McSorley found tight end Mike Gesicki for a 19-yard grab, sparking a four-play, 65-yard scoring drive. On second-and-9, McSorley threw to wide receiver DaeSean Hamilton, who caught a 25-yard reception. McSorley then dashed into the end zone for a 20-yard rushing touchdown. Tyler Davis followed with the ensuing extra point to give the Nittany Lions the edge, 7-6.

Penn State's offense quickly found its footing as McSorley threw a 22-yard touchdown pass to Hamilton to send the Nittany Lions into halftime leading 14-6 with time to make adjustments.

"It wasn't really too many adjustments, we weren't really executing," Gesicki said. "They gave us a few different looks that we weren't - not prepared for, but that we weren't really expecting. Just kind of understanding that and trusting that coach Moorhead is going to put us in the best situation to be successful."

At halftime, McSorley was 7-for-10 with 106 passing yards and 32 rushing yards. With both a rushing and passing touchdown for his 14th career outing with a score of each kind.

Both patient and resilient, it was Barkley who came out with back-to-back third quarter touchdowns for the Nittany Lions. Like his familiar boxing analogy, throw the jab, throw the jab and then hit 'em with the haymaker.

Barkley went untouched into the end zone twice, including once on a hook-and-ladder play that ignited the Beaver Stadium crowd.

 

"For me, it's pretty simple. Just take a couple of steps, throw Ham [DaeSean Hamilton] a catchable ball," McSorley said recounting the play. They did a really good job, kind of as we were coming we knew we had a free blitz off the edge so pointed him out, Saquon had to go kind of bluff him, give him a hit, escape and get out clean."

If you ask Hamilton, he'd say that it was Barkley who did all the work, but much to Barkley's personality, he begs to differ.

"I would disagree with that," Barkley said with a laugh. "Hammy did a great job. First of all, it was a great call by JoeMo [Joe Moorhead] seeing the defense, obviously we could see that they were blitzing. Hammy did a great job doing his responsibility and I was just trying to focus on keeping the width, so I was able to keep the pitch length and got the ball and that play, got to find a way to get in the end zone."

McSorley finished 16-for-21 with 214 yards. Responsible for three touchdowns, he moved to the top of the Nittany Lion record books passing Daryll Clark with 68 in his career.

"As a high school kid when you come to a place like this, you come here to compete and you dream of having success," McSorley said. "No one has the vision that they are going to come here and be mediocre. As a competitor, you hope to be great, win games, and have the big numbers. All of that stuff is great, and definitely something I'll be able to look back on and enjoy. It's definitely an honor from all the great players who've come to this program, and all of the tradition. To have my name in that conversation is a tremendous honor. A lot of that goes to the team and the coaches. Personal accolades and individual stuff doesn't happen without the team having success."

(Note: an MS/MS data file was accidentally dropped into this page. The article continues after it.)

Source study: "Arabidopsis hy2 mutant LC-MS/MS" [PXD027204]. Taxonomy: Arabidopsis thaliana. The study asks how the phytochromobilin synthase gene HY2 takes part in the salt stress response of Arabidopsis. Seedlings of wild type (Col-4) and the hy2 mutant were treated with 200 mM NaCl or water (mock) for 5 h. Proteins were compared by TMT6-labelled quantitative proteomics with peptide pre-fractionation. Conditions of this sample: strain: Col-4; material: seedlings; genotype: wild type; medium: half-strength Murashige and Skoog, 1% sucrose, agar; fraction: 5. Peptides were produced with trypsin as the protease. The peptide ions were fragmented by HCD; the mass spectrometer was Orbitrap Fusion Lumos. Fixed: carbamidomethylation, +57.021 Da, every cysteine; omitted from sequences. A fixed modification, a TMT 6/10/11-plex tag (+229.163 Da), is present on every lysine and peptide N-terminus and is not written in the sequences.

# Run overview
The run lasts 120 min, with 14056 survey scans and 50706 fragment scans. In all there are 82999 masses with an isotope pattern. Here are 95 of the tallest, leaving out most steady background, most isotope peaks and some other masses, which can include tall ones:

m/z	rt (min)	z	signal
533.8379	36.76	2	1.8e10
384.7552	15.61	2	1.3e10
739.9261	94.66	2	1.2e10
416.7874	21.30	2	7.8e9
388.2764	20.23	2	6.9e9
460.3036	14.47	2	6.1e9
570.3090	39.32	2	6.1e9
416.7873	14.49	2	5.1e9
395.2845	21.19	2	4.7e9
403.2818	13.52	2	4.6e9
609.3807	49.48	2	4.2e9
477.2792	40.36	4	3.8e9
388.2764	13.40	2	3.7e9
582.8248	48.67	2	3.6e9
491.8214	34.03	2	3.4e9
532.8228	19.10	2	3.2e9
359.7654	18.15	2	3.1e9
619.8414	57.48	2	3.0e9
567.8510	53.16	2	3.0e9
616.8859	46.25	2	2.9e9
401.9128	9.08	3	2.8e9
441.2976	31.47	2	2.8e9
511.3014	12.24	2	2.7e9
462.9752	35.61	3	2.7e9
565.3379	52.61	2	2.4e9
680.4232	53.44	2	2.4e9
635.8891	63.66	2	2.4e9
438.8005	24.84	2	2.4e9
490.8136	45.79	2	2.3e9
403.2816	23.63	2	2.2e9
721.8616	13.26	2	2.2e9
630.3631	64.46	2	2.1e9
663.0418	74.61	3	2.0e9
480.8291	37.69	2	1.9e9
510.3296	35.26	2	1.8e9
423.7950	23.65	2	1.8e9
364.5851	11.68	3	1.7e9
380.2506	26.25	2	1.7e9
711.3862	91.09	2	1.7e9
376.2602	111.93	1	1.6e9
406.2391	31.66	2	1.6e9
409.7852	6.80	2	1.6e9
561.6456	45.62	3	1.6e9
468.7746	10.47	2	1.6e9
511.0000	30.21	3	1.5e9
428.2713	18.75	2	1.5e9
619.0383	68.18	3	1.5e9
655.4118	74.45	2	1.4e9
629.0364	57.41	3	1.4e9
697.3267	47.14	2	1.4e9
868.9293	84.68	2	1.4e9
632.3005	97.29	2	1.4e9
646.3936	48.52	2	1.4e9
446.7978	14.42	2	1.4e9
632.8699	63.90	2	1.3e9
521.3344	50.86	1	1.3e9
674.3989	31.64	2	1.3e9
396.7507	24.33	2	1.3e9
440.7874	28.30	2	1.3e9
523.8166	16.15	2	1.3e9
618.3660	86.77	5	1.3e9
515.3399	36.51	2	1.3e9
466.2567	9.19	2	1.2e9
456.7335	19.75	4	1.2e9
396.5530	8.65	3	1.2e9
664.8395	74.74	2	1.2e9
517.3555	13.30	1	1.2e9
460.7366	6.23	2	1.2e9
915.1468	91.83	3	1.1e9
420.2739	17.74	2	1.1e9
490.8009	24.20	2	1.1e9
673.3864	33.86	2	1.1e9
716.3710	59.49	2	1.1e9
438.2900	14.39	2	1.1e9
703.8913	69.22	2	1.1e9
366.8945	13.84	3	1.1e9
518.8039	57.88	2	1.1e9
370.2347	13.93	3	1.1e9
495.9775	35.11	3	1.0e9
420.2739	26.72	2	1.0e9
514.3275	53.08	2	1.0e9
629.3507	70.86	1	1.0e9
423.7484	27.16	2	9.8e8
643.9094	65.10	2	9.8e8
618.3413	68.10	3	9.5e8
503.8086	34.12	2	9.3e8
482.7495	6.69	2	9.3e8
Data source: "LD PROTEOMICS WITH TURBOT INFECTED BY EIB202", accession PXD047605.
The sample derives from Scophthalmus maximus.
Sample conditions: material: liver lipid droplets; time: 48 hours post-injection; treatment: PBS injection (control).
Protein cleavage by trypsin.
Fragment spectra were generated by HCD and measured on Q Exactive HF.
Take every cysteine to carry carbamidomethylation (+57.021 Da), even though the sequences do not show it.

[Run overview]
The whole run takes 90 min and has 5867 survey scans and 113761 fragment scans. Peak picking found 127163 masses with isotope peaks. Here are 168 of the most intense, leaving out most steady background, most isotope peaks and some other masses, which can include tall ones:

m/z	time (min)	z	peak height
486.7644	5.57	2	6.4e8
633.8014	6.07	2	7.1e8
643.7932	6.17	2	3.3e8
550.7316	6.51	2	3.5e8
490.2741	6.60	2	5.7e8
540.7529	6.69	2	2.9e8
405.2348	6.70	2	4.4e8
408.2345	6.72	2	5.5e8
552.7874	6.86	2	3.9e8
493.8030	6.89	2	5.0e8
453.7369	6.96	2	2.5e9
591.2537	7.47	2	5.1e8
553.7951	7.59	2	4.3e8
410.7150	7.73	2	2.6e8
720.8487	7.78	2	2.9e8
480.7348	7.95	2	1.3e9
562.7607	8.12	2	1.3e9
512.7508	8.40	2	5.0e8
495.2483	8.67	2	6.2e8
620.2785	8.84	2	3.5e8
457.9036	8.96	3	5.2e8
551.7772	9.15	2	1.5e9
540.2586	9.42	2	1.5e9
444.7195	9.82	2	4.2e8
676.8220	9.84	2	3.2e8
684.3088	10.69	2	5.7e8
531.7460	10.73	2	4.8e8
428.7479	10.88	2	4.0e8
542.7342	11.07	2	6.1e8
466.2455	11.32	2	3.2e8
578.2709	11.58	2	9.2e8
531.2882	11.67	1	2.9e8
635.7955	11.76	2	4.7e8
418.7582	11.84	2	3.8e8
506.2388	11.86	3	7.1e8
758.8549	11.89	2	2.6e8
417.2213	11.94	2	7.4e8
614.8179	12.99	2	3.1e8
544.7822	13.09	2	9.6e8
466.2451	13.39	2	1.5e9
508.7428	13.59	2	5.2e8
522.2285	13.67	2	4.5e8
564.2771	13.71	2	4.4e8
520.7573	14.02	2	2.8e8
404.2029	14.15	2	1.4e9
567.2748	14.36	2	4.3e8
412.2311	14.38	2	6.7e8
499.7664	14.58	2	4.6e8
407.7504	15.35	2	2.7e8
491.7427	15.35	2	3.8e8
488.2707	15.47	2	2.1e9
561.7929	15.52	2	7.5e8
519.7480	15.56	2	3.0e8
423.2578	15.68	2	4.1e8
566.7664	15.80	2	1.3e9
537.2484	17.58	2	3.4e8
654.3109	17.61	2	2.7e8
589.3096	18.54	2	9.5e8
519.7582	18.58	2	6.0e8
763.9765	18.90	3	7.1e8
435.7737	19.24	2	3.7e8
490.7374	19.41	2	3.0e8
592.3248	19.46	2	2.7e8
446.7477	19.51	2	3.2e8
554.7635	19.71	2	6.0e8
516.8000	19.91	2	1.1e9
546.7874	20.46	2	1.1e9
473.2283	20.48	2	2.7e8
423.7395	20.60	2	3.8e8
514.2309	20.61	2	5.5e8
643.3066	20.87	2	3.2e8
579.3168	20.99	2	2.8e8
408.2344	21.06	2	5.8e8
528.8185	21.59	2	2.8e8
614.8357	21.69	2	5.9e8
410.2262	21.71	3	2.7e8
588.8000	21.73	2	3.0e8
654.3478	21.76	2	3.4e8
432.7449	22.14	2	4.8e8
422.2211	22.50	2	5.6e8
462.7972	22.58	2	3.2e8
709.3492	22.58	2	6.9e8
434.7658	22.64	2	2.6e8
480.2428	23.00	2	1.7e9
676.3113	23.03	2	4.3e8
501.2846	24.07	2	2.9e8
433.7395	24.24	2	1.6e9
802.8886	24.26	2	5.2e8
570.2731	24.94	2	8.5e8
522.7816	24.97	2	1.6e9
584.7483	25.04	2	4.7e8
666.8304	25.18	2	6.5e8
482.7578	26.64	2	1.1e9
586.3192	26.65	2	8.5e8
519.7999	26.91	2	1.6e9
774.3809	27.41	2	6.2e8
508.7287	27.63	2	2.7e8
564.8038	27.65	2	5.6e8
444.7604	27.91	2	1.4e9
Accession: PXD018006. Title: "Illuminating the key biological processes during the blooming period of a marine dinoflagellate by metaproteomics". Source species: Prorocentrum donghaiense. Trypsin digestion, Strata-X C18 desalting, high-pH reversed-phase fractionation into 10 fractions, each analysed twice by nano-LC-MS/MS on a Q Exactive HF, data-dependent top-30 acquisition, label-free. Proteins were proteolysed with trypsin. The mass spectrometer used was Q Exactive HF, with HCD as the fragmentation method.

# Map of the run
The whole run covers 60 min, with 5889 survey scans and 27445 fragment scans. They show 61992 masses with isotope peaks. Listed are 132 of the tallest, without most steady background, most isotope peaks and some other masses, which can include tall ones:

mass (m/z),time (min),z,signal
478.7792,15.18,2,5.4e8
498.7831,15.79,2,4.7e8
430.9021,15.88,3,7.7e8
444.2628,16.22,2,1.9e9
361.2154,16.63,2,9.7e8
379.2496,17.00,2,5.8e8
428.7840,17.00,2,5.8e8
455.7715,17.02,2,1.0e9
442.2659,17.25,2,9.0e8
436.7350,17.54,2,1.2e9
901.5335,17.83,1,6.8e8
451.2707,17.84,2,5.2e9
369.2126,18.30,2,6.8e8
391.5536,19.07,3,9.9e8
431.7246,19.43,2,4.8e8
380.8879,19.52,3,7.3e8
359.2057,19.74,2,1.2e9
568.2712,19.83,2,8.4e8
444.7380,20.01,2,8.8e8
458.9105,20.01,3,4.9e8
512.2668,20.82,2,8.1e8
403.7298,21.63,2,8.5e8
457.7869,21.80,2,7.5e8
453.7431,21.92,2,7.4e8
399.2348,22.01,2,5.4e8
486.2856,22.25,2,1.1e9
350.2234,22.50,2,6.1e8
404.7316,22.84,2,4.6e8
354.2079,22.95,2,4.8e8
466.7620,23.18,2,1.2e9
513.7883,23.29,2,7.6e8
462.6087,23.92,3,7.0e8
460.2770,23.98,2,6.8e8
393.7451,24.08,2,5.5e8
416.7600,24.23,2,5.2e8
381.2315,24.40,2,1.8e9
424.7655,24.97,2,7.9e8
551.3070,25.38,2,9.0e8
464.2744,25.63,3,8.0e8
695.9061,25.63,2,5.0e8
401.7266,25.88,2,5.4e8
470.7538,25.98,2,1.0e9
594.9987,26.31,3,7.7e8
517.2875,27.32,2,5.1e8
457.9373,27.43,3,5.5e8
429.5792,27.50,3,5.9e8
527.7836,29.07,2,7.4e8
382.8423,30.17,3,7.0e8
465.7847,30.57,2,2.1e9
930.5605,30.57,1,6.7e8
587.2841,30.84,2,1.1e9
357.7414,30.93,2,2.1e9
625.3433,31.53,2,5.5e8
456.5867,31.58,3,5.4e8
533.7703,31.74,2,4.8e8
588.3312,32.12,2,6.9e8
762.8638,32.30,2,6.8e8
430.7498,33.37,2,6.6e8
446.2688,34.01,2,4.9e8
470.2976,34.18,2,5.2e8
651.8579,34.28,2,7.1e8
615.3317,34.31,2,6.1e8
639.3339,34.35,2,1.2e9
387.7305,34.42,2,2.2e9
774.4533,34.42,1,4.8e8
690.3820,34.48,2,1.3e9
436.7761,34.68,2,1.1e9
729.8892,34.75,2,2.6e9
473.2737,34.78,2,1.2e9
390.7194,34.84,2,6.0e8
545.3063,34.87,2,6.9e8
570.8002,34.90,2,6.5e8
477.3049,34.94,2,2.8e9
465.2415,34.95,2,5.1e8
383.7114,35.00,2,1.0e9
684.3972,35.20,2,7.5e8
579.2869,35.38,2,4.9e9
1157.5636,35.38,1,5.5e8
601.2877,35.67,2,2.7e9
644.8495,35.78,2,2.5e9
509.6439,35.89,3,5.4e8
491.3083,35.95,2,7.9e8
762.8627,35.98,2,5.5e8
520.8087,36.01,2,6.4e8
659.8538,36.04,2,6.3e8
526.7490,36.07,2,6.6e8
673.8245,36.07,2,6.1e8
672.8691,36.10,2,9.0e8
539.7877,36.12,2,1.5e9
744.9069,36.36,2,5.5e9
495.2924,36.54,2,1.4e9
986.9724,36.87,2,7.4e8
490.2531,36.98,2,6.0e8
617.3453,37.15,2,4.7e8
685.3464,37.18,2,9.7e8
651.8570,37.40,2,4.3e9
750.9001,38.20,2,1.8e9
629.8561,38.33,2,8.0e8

VIDEO: Rutgers Postgame (Players)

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UNIVERSITY PARK, Pa. - No. 14 Penn State football topped Rutgers 35-6 Saturday in front of a homecoming crowd of more than 107,000 in its military appreciation game. Catch up with several of the Nittany Lions following the win.

Barkley, Hamilton, Johnson

Cabinda, Smith, Cothran

VIDEO: Rutgers Postgame (James Franklin)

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UNIVERSITY PARK, Pa. - No. 14 Penn State football topped Rutgers 35-6 Saturday in front of a homecoming crowd of more than 107,000 in its military appreciation game. Catch up with Nittany Lion head coach James Franklin following the win. 

Beaver Stadium Extra - Rutgers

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UNIVERSITY PARK, Pa. - Go behind the scenes and inside all things Beaver Stadium on Rutgers gameday with the Nittany Lions. Check in for exclusive interviews and content throughout the entire afternoon. 

Honorary Captain Col. James Harding Joins Beaver Stadium Extra
Penn State alum and former Nittany Lion lineman Col. James Harding, one of the most decorated members of the military is honored pregame as an honorary captain during the coin toss. 


Homecoming Grand Marshal John Urschel Joins Beaver Stadium Extra 
NFL veteran and Nittany Lion offensive line alum John Urschel returned to Happy Valley to be recognized as the 2017 Penn State Homecoming Grand Marshal.